We recently caught up with John Broderick, who has held the title of Chief Executive Officer of Cicero Inc., for the last fifteen years. Cicero is a noted contact center and back-office enterprise software provider, and a welcome new member of Frost & Sullivan’s Customer Engagement Leadership Council. John fielded a few key questions about Cicero’s origins, products and services, and discussed how big data, artificial intelligence and machine learning are currently shaping product development and the customer experience.
1. You have been with Cicero for a long time now. What attracted you to the company initially?
The original use case for Cicero was to create access to a 360 degree view of a wealth manager’s customer’s accounts. Every application was opened in context of the interaction. There was no searching and logging into applications. This was game-changer integration as no code is required to integrate disparate applications. Our integrations were literally man-days rather than months of rewriting code or replacing applications altogether. Our first focus was on contact centers, where nearly everything is measured including time on task. Later, we realized that we have a unique ability to capture data that others cannot; specifically how work happens at the desktop; all in terms of people, processes they use and technologies deployed. That clearly redefined our thinking about data driven decisions allowing the customer to make operational and systematic corrections to their existing processes and technologies.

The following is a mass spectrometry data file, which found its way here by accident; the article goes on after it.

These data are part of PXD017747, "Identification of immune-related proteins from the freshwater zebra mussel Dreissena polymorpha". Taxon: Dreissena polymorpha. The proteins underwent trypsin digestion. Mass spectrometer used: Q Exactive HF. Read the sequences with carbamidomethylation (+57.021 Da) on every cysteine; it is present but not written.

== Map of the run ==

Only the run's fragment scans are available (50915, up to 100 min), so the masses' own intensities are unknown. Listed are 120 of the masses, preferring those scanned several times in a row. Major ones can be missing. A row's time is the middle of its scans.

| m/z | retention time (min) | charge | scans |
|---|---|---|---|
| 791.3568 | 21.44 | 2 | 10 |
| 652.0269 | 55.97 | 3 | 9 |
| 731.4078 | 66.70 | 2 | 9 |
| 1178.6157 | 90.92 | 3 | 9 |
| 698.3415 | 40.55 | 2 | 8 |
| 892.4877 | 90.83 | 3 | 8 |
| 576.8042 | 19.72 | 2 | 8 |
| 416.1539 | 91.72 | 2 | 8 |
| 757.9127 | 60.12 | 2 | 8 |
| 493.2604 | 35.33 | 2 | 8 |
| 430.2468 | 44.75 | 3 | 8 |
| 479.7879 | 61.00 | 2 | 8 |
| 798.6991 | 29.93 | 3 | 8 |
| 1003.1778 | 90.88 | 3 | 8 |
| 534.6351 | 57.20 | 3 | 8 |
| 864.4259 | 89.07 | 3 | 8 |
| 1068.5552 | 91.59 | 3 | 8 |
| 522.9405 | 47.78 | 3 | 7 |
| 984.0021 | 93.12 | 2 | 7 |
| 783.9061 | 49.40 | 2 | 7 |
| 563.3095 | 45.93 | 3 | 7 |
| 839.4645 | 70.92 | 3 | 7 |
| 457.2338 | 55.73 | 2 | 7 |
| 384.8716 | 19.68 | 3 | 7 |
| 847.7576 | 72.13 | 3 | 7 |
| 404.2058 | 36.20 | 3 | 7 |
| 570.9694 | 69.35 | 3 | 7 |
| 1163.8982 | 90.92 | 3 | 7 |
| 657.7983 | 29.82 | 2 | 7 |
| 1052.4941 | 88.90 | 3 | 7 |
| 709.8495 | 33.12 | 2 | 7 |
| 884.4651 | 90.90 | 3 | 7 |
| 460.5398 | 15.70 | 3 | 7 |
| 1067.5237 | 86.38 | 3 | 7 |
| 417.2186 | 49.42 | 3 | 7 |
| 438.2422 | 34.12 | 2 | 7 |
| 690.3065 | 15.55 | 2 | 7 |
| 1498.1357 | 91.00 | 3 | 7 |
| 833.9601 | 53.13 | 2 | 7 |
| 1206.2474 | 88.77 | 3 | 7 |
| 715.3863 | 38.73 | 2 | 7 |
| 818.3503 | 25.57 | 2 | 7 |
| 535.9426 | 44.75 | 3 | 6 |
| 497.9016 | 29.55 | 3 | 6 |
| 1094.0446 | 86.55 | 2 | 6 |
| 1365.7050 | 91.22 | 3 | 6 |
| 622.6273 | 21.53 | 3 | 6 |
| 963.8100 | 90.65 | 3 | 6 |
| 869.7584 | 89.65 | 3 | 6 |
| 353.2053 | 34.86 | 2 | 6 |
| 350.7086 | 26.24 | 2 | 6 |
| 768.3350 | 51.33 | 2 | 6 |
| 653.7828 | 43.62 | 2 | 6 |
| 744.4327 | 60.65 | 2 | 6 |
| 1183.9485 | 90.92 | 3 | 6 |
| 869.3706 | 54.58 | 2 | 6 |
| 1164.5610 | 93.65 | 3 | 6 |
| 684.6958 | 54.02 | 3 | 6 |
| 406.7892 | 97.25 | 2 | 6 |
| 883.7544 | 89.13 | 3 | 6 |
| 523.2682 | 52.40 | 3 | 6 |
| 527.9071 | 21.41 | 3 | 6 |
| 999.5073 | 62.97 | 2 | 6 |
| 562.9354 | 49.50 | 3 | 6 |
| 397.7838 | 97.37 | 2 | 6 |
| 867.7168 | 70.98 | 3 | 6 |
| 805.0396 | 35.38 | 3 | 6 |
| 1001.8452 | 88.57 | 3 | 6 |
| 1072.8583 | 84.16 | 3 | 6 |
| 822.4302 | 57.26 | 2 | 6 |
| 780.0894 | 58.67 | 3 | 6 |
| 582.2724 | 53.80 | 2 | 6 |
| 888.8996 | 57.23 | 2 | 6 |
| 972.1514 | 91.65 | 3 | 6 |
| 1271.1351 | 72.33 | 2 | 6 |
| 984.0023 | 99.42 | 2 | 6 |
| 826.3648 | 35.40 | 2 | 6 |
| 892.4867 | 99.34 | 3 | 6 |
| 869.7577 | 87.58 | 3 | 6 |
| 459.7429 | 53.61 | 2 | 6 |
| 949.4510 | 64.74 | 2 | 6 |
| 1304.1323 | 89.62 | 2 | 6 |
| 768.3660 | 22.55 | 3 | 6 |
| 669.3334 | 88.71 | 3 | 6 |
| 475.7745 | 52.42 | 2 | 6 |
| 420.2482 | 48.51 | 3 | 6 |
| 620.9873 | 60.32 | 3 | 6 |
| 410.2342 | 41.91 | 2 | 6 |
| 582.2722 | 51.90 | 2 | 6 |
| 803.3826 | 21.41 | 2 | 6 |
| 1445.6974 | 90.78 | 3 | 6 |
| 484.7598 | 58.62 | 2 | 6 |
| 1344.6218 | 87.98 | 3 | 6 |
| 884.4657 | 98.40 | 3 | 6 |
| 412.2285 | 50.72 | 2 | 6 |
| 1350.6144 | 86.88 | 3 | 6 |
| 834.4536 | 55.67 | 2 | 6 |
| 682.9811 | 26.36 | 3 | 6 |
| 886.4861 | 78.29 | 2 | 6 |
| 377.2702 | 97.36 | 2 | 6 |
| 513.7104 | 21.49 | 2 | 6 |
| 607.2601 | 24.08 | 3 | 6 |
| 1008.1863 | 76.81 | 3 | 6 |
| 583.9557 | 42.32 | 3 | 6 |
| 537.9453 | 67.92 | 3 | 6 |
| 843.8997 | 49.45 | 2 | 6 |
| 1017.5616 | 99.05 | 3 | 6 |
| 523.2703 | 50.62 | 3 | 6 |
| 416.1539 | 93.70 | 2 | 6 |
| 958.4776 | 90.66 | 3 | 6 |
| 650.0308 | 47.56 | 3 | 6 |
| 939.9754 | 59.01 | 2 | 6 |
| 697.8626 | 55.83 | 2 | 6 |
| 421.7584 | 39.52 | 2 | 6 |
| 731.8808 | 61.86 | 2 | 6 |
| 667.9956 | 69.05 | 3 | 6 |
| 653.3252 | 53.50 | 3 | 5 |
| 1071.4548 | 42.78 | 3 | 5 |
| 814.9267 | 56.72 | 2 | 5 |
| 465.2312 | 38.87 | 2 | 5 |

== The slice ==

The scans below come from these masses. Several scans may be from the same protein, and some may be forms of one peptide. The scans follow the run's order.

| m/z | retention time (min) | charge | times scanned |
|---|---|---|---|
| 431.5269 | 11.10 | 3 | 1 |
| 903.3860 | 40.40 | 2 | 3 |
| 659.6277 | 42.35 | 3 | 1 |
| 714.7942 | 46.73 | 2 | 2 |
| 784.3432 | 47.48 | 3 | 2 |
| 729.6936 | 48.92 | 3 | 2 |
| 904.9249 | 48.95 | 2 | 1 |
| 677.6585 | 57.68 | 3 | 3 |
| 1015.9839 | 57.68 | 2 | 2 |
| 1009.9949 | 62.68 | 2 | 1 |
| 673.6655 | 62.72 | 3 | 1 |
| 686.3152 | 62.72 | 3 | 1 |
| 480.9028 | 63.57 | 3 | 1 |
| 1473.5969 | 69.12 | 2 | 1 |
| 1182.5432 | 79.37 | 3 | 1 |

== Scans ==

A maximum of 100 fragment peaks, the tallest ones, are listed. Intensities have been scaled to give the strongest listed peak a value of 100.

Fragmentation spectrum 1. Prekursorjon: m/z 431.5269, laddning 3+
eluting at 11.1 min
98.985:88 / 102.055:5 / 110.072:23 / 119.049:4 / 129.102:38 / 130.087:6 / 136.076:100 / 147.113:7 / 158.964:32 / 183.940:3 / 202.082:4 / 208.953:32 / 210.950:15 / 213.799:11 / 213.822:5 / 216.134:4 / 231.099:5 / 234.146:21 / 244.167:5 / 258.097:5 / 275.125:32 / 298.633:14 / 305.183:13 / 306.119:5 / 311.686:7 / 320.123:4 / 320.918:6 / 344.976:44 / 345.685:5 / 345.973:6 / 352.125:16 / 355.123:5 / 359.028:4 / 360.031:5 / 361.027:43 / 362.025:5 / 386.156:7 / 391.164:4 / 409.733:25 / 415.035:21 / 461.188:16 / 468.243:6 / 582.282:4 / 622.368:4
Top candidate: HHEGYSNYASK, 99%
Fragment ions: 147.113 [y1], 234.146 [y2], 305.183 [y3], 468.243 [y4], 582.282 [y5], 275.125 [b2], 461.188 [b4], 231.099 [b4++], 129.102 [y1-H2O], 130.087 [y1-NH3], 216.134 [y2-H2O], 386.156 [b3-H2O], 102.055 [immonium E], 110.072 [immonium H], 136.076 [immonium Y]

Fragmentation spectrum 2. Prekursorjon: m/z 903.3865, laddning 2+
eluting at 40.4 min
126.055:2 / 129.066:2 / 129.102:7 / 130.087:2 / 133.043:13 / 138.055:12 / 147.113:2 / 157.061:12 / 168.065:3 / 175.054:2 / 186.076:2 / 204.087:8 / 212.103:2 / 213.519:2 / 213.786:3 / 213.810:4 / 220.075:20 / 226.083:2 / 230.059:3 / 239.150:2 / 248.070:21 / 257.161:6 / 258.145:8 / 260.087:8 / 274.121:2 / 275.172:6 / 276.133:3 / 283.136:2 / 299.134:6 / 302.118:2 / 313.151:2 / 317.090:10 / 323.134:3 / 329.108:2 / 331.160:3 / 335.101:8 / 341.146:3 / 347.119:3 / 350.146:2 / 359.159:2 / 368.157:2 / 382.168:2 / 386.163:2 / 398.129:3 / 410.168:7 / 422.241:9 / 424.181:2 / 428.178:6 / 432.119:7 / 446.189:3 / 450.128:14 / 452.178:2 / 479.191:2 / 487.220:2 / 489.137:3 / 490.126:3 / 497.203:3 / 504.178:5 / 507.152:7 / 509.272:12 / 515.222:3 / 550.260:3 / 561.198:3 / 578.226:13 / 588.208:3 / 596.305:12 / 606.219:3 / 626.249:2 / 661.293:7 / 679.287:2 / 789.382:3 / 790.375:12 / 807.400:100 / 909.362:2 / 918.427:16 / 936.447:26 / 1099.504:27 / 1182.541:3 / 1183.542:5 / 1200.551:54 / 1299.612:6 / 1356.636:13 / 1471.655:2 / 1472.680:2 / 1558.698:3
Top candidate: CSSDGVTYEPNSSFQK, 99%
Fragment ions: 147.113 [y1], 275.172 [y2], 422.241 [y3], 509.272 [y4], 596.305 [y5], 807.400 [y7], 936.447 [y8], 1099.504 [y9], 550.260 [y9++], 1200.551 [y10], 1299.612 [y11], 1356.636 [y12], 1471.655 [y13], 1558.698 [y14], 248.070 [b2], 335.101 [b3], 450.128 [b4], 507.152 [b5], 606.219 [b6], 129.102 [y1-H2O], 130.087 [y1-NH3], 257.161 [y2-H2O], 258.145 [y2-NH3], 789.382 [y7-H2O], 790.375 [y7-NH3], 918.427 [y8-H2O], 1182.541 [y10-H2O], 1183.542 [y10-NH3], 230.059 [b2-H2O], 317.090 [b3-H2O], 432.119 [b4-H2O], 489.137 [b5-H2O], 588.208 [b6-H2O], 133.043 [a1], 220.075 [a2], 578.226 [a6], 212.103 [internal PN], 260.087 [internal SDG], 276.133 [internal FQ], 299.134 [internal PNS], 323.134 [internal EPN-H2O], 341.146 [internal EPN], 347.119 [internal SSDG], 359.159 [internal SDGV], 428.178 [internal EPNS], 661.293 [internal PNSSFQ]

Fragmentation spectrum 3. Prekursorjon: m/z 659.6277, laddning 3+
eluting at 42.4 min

2. Specifically, what Cicero product or service are you most proud of helping to develop or steward?
A few years ago, we were at a company retreat (imagine a “retreat” for a company of about 15 people as we were and still are small). It was there that we “whiteboarded” the beginnings of what has now morphed into our Intelligent Analytics Platform. That product was originally called “Discovery” -of course, what else would it be! We were convinced of the need for a systematic or scientific approach to automation – using data to identify process bottlenecks. Discovery perfectly complimented our automation product by identifying which processes worked and which did not- where there were bottlenecks and excessive manual actions. Over time, we have added a visual tool bar, machine learning and artificial intelligence where we can predict the next best action for an agent.
3. Cicero recently hosted a Webinar and Customer Engagement Leadership Council Roundtable, “Why Shoot from the Hip? Use Data to Restart and Reimagine Your Business Instead?” What key insights were shared?
We are in the midst of significant and accelerated change. We see it in our businesses and we see it in our daily lives. We see an influx of people working from home. Is that a tactical change or a strategic change? Data is necessary to understand how to best meet both the tactical and strategic challenges in front of us. Most companies reply on interactive metrics like CSAT, NPS and Voice of the Customer, but they don’t leverage observational metrics. These metrics shed light on things like production delays, defect rates, agent effectiveness, capacity management and the like. We need to be dynamic in these changing times and leverage both interactive and observational metrics.